It’s the hard lesson of parenthood you never want to learn: Sometimes, you can do everything right and it’s still not enough.

“I’ve learned many things from coach Dungy,” linebacker David Thornton said. “About fatherhood, about being a man of faith, about being a man of integrity.”

Prior to losing last week to the San Diego Chargers, commentators, in urging Dungy to push his team to go 16-0, would use the phrase “immortality” to describe how the Colts team would supposedly be rememebered if they went undefeated. Despite such promised aspirations, Dungy refused to buy into it and continued his mantra that winning the Super Bowl was the team’s mark of excellence. Perhaps Dungy’s knowledge of what it means to have true immortality kept him from getting carried away with the undefeated hype?

None of it matters any more to Dungy, not the streak, the season or even football. And even though it was in the back of every reporter’s mind, the question on how this could affect the team in the playoffs was not prominent in any of the articles or player’s statements. They all knew that football no longer mattered.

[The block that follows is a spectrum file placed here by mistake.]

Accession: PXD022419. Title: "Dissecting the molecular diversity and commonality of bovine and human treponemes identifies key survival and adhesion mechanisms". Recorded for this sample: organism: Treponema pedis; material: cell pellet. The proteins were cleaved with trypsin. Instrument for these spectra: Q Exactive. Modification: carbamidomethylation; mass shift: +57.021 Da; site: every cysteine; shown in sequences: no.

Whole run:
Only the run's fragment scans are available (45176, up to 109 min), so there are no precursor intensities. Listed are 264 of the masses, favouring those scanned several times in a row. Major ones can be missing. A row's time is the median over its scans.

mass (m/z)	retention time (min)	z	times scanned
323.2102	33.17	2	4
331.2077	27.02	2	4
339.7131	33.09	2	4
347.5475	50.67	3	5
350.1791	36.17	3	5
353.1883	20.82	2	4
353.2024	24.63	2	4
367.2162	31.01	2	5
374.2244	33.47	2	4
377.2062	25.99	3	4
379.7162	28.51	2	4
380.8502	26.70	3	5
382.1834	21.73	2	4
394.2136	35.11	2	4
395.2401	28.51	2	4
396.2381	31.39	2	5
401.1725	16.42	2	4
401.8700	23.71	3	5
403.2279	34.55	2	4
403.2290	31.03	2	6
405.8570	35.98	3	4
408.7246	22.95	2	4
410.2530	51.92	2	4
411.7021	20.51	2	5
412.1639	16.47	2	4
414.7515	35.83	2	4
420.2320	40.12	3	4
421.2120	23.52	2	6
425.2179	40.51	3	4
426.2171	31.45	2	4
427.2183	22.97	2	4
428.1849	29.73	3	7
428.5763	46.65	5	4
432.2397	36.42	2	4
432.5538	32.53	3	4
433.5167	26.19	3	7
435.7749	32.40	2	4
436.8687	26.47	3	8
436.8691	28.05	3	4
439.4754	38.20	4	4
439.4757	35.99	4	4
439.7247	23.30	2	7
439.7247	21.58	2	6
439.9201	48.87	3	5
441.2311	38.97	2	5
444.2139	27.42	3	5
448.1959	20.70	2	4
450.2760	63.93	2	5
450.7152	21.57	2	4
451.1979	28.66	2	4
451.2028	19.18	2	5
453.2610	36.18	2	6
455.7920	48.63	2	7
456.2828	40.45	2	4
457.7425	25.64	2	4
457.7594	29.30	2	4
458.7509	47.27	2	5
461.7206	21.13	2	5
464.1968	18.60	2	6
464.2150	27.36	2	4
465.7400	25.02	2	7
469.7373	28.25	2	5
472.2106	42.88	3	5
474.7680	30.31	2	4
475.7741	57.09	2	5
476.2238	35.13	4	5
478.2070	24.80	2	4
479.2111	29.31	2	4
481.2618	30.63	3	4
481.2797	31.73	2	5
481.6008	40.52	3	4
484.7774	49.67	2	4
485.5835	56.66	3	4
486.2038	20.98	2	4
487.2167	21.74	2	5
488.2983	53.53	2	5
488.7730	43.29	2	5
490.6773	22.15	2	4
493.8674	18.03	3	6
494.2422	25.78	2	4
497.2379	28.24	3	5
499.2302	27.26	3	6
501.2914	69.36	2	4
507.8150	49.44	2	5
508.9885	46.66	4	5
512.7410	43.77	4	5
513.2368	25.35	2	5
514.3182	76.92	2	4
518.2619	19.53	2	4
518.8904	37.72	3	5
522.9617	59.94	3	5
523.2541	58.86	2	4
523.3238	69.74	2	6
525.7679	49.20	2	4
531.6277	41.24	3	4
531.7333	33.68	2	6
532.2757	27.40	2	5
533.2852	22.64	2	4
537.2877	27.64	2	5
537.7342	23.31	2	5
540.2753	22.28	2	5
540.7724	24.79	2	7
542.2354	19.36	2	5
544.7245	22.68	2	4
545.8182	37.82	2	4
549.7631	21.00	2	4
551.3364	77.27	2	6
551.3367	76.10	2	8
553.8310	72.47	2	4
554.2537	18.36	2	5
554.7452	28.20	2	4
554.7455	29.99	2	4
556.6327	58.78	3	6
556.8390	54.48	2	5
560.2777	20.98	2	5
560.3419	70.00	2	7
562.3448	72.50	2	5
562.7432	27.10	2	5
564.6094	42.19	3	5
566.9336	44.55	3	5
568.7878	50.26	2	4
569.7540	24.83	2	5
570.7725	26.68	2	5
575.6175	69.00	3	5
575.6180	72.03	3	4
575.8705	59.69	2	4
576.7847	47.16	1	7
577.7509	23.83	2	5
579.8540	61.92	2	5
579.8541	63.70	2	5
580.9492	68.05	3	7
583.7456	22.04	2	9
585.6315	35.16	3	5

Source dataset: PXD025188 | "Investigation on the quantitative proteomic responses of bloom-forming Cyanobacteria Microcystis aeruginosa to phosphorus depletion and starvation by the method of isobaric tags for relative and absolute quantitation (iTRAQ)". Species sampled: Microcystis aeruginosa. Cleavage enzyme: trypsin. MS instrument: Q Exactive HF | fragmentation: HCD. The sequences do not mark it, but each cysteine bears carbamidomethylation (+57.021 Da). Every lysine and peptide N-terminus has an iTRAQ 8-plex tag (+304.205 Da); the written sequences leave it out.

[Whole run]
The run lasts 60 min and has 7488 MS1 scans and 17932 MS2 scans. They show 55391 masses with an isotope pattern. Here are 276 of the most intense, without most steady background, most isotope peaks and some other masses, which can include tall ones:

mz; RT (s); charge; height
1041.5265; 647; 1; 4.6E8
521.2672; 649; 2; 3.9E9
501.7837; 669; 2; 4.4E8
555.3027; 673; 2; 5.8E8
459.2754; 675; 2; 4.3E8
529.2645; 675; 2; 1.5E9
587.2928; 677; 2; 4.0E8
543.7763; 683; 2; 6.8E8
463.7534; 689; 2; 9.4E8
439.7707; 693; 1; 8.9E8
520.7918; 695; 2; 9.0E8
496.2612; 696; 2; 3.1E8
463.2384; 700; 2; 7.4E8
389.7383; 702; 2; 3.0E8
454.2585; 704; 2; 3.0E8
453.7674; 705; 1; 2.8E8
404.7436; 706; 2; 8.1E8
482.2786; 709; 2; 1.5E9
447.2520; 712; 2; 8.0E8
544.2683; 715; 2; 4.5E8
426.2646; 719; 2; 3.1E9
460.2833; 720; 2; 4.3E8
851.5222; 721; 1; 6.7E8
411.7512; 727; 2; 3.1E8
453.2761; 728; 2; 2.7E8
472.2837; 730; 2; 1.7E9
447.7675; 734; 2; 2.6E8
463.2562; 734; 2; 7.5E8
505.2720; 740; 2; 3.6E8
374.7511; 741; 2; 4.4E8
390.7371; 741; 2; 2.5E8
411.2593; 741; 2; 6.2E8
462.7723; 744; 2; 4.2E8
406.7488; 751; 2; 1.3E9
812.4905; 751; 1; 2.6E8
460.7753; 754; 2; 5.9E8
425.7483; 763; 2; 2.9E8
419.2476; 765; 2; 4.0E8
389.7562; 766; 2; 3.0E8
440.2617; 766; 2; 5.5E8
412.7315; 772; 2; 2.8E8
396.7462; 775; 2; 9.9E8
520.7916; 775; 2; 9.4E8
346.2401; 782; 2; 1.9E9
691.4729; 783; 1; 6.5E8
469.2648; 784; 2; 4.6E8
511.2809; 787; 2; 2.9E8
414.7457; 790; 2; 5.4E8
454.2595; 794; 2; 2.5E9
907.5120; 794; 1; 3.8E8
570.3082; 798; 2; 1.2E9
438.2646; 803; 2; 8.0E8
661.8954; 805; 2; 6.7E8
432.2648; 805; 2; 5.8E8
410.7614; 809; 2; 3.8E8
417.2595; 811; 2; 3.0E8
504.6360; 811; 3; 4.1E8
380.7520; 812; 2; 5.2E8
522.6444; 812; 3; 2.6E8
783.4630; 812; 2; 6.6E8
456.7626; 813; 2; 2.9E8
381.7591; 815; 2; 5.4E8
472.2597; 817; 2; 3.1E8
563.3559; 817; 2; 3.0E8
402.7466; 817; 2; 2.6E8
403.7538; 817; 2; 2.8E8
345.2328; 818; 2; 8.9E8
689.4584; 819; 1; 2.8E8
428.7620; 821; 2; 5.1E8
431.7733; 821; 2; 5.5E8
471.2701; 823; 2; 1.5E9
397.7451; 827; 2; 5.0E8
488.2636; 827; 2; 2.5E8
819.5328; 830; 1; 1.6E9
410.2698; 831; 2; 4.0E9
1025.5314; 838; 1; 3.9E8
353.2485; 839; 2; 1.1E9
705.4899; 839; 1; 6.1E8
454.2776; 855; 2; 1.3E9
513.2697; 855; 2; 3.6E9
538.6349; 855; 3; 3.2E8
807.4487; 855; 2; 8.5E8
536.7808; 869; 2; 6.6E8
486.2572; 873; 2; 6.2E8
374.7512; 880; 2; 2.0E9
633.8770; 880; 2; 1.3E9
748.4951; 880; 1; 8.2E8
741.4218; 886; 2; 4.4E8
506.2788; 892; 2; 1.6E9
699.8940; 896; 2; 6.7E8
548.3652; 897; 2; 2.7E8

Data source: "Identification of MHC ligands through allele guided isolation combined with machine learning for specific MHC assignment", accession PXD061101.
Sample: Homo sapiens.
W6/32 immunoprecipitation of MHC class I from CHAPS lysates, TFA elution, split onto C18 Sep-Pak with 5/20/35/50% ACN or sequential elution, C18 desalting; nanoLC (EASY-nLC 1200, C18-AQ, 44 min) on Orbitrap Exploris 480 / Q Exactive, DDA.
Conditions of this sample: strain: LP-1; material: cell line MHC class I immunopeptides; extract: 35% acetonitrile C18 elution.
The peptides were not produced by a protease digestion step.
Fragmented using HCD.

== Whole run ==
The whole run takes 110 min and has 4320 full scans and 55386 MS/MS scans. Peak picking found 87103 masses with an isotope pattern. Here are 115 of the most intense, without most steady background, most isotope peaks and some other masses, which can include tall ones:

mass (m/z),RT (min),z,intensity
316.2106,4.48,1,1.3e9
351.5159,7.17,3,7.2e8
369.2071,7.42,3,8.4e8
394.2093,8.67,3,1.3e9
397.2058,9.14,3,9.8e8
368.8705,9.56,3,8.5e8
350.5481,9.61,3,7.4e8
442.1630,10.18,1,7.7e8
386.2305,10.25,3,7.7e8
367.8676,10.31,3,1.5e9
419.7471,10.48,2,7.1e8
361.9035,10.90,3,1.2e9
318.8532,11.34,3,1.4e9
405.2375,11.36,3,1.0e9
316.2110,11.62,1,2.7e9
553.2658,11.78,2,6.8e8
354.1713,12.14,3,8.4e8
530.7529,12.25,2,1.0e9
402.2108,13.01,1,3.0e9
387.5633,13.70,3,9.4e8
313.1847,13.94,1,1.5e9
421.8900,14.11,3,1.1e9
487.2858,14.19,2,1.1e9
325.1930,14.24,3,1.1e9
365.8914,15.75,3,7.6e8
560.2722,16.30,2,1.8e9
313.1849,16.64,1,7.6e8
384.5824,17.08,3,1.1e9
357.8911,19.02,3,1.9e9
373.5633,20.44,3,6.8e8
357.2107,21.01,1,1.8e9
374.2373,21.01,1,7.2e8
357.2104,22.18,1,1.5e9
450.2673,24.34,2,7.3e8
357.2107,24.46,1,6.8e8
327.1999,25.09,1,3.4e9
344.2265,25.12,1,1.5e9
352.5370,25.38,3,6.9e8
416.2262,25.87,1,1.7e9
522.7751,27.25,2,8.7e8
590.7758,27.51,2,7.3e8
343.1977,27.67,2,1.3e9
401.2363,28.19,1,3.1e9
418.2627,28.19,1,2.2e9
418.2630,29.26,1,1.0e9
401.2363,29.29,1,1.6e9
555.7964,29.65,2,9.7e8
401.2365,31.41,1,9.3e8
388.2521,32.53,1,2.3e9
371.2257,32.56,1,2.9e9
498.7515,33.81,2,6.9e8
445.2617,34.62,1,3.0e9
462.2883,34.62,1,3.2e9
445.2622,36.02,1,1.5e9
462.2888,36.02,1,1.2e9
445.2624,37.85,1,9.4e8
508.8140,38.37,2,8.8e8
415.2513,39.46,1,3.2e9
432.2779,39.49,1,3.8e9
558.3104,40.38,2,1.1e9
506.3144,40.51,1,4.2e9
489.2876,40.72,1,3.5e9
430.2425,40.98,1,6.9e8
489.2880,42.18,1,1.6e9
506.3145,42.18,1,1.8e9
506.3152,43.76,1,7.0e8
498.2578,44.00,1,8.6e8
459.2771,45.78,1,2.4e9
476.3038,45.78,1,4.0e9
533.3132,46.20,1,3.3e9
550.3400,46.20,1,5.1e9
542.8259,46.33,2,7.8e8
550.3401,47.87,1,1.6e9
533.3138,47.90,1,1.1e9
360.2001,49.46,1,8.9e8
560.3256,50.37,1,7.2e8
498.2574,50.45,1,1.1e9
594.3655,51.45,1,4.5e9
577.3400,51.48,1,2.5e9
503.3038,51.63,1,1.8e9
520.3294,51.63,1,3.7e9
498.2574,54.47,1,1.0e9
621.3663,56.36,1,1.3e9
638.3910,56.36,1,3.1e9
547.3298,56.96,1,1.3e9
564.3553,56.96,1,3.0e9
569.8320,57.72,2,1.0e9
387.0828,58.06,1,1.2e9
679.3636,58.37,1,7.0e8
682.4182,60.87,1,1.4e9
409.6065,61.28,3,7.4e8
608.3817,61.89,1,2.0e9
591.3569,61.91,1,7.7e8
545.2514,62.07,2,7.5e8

No one ever doubted Dungy’s faith and his dedication to his family and for this reason the news was all the more shocking and heart-felt.

In what I feel was a poor news decision, the Star ran this article on a Web site with an identity that the newspaper at the time of publication could not verify:

A profile on a popular free Internet community under the name James Dungy, with a photo of the Indianapolis Colts coach’s eldest son and apparent first-person narrative from him, told a different story.

The site contained pictures of handguns, marijuana, stacks of cash, gang signs and sexual positions. Heroes listed included “the D.C. Snipers.” It could not be verified that the site was created by Dungy, and it was taken offline Thursday afternoon.

Many friends were shocked at the site, in which Dungy appeared wearing a bandana over his nose and mouth beside text condemning the police.

Despite the fact that someone close to James Dungy stated that the Web site was a front, Star editors publicize the Web site in an article about what they believed to be a troubled person. No doubt James Dungy had problems and most likely committed suicide, but does that mean you run with a story associating him with a Web site when they cannot be 100 percent sure that it was his?

What’s next for this story? Dungy has talked in the past of retiring and going into prison ministry and spending more time with his family. Was James Dungy the child he wished he had spent more time with? Much of this will be Dungy’s decision to reveal. He is entitled to a certain amount of privacy, especially if he chooses to retire.

I have no doubt that the Star‘s sports department will continue to report the religious angle to this tragic story. They’ve done it before and it’s because religion is something they get.